Camp Douglas, Where Ten
Per Cent of the Prisoners Died One Month
In February, 1863, out of 3,884 prisoners, 387 died at
Camp Douglas in Chicago, or almost exactly ten per cent mortality rate for
one month not reached by any other large prison during the war. The camp was
on low ground, the drainage bad, and conditions generally were unsanitary.
Its abandonment as a prison urged by President H. W. Bellows of the Sanitary
Commission. It is hard for us to realize, as we look at this group of
apparently hale and hearty young men, how great a toll death took by reason
of the ignorance or indifference of their keepers. It was no contemplated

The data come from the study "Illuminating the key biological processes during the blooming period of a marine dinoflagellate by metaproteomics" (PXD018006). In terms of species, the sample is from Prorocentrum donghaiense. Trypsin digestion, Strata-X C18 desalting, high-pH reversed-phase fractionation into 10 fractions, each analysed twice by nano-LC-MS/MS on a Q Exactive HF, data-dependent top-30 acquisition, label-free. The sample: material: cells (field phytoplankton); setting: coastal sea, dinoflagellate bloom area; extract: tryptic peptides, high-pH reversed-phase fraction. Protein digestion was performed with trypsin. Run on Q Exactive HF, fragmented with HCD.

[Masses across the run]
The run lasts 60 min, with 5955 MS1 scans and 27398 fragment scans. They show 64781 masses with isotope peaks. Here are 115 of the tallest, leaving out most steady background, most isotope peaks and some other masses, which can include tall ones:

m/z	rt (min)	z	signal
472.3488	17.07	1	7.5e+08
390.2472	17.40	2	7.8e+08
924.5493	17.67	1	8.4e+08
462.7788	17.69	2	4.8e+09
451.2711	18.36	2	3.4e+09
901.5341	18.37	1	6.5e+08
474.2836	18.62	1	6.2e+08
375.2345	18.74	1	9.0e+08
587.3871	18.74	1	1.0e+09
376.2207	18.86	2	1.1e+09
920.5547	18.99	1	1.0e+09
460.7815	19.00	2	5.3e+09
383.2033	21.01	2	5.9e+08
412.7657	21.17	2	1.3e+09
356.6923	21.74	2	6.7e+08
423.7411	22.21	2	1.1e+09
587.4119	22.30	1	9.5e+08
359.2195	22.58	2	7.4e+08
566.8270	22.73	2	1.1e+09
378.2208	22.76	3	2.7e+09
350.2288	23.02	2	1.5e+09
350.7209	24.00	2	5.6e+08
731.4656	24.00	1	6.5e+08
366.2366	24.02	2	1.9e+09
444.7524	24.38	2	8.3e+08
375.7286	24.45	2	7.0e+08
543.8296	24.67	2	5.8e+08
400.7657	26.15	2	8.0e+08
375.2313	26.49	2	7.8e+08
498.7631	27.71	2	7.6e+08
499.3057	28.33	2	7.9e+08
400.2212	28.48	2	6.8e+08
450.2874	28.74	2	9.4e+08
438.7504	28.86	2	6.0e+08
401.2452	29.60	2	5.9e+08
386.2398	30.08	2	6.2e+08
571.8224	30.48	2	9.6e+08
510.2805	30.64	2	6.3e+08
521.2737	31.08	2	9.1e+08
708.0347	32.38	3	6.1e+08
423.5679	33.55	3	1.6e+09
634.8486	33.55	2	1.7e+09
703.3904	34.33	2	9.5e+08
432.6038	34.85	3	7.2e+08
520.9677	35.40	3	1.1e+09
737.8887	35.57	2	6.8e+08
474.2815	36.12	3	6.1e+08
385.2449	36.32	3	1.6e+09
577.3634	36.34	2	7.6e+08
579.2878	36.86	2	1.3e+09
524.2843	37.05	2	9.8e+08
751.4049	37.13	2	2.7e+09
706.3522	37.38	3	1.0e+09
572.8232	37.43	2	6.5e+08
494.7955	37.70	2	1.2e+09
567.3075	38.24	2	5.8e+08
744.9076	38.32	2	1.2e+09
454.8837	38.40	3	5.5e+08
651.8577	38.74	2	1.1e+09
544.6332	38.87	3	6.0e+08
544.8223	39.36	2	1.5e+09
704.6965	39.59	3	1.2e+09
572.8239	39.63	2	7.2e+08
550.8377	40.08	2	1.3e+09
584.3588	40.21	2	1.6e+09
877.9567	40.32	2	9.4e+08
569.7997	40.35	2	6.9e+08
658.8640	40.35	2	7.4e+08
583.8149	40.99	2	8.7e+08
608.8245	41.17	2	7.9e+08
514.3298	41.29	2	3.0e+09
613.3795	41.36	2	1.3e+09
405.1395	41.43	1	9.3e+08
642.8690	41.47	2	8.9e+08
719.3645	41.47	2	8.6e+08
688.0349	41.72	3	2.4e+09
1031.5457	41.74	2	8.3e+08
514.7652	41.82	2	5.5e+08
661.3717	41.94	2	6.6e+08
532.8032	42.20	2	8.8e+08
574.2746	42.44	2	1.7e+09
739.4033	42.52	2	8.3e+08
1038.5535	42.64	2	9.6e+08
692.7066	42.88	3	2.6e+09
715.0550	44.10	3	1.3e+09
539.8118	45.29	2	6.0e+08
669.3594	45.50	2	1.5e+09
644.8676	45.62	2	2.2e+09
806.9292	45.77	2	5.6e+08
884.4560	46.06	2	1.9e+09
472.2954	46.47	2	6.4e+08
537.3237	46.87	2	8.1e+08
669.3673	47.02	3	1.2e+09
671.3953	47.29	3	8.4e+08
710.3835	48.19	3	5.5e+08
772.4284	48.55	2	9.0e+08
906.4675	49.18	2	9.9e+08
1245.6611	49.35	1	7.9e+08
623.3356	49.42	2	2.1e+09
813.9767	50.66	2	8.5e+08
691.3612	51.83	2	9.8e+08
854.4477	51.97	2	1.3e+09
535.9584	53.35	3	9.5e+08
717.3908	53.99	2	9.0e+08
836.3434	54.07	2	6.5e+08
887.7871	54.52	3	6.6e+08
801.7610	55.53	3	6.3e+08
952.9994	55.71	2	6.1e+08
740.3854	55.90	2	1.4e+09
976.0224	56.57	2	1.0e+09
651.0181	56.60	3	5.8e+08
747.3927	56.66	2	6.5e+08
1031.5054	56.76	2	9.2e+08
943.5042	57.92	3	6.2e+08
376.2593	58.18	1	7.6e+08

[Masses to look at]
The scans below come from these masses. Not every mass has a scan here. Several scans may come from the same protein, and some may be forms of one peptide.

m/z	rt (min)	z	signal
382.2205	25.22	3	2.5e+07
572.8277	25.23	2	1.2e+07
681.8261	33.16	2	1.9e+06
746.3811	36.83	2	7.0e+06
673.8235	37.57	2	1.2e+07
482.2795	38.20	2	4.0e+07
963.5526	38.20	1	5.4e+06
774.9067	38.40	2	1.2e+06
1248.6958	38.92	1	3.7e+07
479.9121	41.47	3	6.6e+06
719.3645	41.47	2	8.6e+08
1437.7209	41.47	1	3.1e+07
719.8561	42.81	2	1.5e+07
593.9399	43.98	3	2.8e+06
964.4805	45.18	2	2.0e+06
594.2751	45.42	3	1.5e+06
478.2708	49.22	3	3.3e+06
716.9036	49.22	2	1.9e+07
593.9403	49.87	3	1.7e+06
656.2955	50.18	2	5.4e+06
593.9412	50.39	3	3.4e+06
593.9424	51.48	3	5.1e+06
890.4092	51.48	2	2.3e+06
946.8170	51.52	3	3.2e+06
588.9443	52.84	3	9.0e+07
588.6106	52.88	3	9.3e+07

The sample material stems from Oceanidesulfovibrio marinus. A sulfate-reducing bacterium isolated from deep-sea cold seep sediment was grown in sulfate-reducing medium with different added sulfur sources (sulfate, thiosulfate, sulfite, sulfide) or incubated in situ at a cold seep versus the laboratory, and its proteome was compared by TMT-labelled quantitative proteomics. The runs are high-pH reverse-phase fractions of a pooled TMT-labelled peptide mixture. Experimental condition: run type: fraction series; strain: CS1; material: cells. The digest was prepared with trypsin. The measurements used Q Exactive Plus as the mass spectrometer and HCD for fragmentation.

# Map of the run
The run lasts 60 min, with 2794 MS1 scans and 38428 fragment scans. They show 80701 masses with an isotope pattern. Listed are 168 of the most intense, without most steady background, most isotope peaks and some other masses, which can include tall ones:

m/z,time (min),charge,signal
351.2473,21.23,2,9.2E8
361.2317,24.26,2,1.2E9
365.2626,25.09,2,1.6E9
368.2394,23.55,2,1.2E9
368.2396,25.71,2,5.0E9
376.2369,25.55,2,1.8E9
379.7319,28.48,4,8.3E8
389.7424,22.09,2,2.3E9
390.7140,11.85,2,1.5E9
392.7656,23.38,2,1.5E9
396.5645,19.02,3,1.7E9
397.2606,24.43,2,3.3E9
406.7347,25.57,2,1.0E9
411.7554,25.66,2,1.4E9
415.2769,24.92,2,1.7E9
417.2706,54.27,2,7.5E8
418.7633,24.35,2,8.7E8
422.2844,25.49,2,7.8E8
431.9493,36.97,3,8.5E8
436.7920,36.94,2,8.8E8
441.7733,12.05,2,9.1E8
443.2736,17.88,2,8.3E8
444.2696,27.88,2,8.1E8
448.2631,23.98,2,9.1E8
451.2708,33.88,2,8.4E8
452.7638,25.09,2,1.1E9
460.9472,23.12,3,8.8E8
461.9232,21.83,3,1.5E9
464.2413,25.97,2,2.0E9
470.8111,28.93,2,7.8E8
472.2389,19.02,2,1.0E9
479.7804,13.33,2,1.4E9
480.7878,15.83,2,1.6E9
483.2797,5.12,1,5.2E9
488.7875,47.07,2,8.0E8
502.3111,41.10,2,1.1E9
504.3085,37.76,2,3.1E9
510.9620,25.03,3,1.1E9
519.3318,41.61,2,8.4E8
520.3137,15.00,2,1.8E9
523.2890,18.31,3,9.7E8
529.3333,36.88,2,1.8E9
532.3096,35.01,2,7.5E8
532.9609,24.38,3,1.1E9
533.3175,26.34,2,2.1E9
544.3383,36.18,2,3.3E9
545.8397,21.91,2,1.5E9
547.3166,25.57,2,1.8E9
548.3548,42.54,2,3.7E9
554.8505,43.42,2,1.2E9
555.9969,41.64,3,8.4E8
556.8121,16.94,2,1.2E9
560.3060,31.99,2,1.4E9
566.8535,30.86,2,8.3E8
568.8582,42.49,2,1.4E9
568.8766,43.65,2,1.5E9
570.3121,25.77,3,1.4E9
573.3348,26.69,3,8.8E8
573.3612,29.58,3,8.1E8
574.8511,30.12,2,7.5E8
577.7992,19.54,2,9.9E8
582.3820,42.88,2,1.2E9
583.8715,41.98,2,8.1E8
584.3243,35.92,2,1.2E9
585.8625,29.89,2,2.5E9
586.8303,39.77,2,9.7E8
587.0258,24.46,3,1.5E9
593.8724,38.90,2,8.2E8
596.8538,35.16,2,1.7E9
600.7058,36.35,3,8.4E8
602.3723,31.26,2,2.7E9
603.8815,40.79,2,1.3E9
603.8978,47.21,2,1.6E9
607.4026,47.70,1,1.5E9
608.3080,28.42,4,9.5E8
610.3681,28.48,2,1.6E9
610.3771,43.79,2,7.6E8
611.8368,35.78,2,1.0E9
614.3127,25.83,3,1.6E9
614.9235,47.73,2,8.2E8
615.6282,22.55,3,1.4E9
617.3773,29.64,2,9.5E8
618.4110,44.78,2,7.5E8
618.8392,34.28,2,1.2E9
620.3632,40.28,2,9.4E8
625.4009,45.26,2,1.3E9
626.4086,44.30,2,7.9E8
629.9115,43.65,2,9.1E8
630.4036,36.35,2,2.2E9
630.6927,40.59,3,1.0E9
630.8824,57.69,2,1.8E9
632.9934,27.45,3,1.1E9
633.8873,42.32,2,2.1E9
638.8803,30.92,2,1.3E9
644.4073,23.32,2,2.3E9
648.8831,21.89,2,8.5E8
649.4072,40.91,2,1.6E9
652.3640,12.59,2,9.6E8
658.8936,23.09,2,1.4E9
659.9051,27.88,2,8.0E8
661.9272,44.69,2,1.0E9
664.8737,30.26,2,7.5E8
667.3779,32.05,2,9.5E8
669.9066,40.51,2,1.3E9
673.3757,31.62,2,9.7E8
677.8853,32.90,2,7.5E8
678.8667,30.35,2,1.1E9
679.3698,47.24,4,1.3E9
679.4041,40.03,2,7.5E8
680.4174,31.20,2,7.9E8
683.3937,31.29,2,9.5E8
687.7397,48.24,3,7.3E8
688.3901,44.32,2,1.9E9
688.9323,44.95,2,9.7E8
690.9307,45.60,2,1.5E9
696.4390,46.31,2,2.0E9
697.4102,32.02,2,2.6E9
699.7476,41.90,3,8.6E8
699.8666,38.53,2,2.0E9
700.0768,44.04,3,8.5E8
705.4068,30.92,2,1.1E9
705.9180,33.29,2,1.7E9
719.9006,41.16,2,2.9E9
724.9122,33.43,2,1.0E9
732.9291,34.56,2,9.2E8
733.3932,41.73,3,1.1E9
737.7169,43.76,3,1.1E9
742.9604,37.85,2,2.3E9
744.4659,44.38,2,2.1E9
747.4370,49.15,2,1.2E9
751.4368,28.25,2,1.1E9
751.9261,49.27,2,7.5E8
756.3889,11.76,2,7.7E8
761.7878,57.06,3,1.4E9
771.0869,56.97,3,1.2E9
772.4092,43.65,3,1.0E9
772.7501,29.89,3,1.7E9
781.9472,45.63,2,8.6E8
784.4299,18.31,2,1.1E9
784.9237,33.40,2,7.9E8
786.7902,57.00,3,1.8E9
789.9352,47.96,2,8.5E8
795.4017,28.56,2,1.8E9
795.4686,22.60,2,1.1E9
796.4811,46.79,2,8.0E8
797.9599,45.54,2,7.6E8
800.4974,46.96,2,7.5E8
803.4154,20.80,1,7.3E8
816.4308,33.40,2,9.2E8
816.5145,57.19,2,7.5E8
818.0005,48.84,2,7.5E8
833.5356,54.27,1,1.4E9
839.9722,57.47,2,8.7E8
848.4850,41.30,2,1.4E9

part of the war to allow such things to happen, but those in charge of the
prisoners were often hampered by lack of appropriations and delay in
delivering supplies. The question of the proper feeding and adequate housing
of prisoners in sanitary surroundings remained unsolved by either side until
the close of the protracted conflict.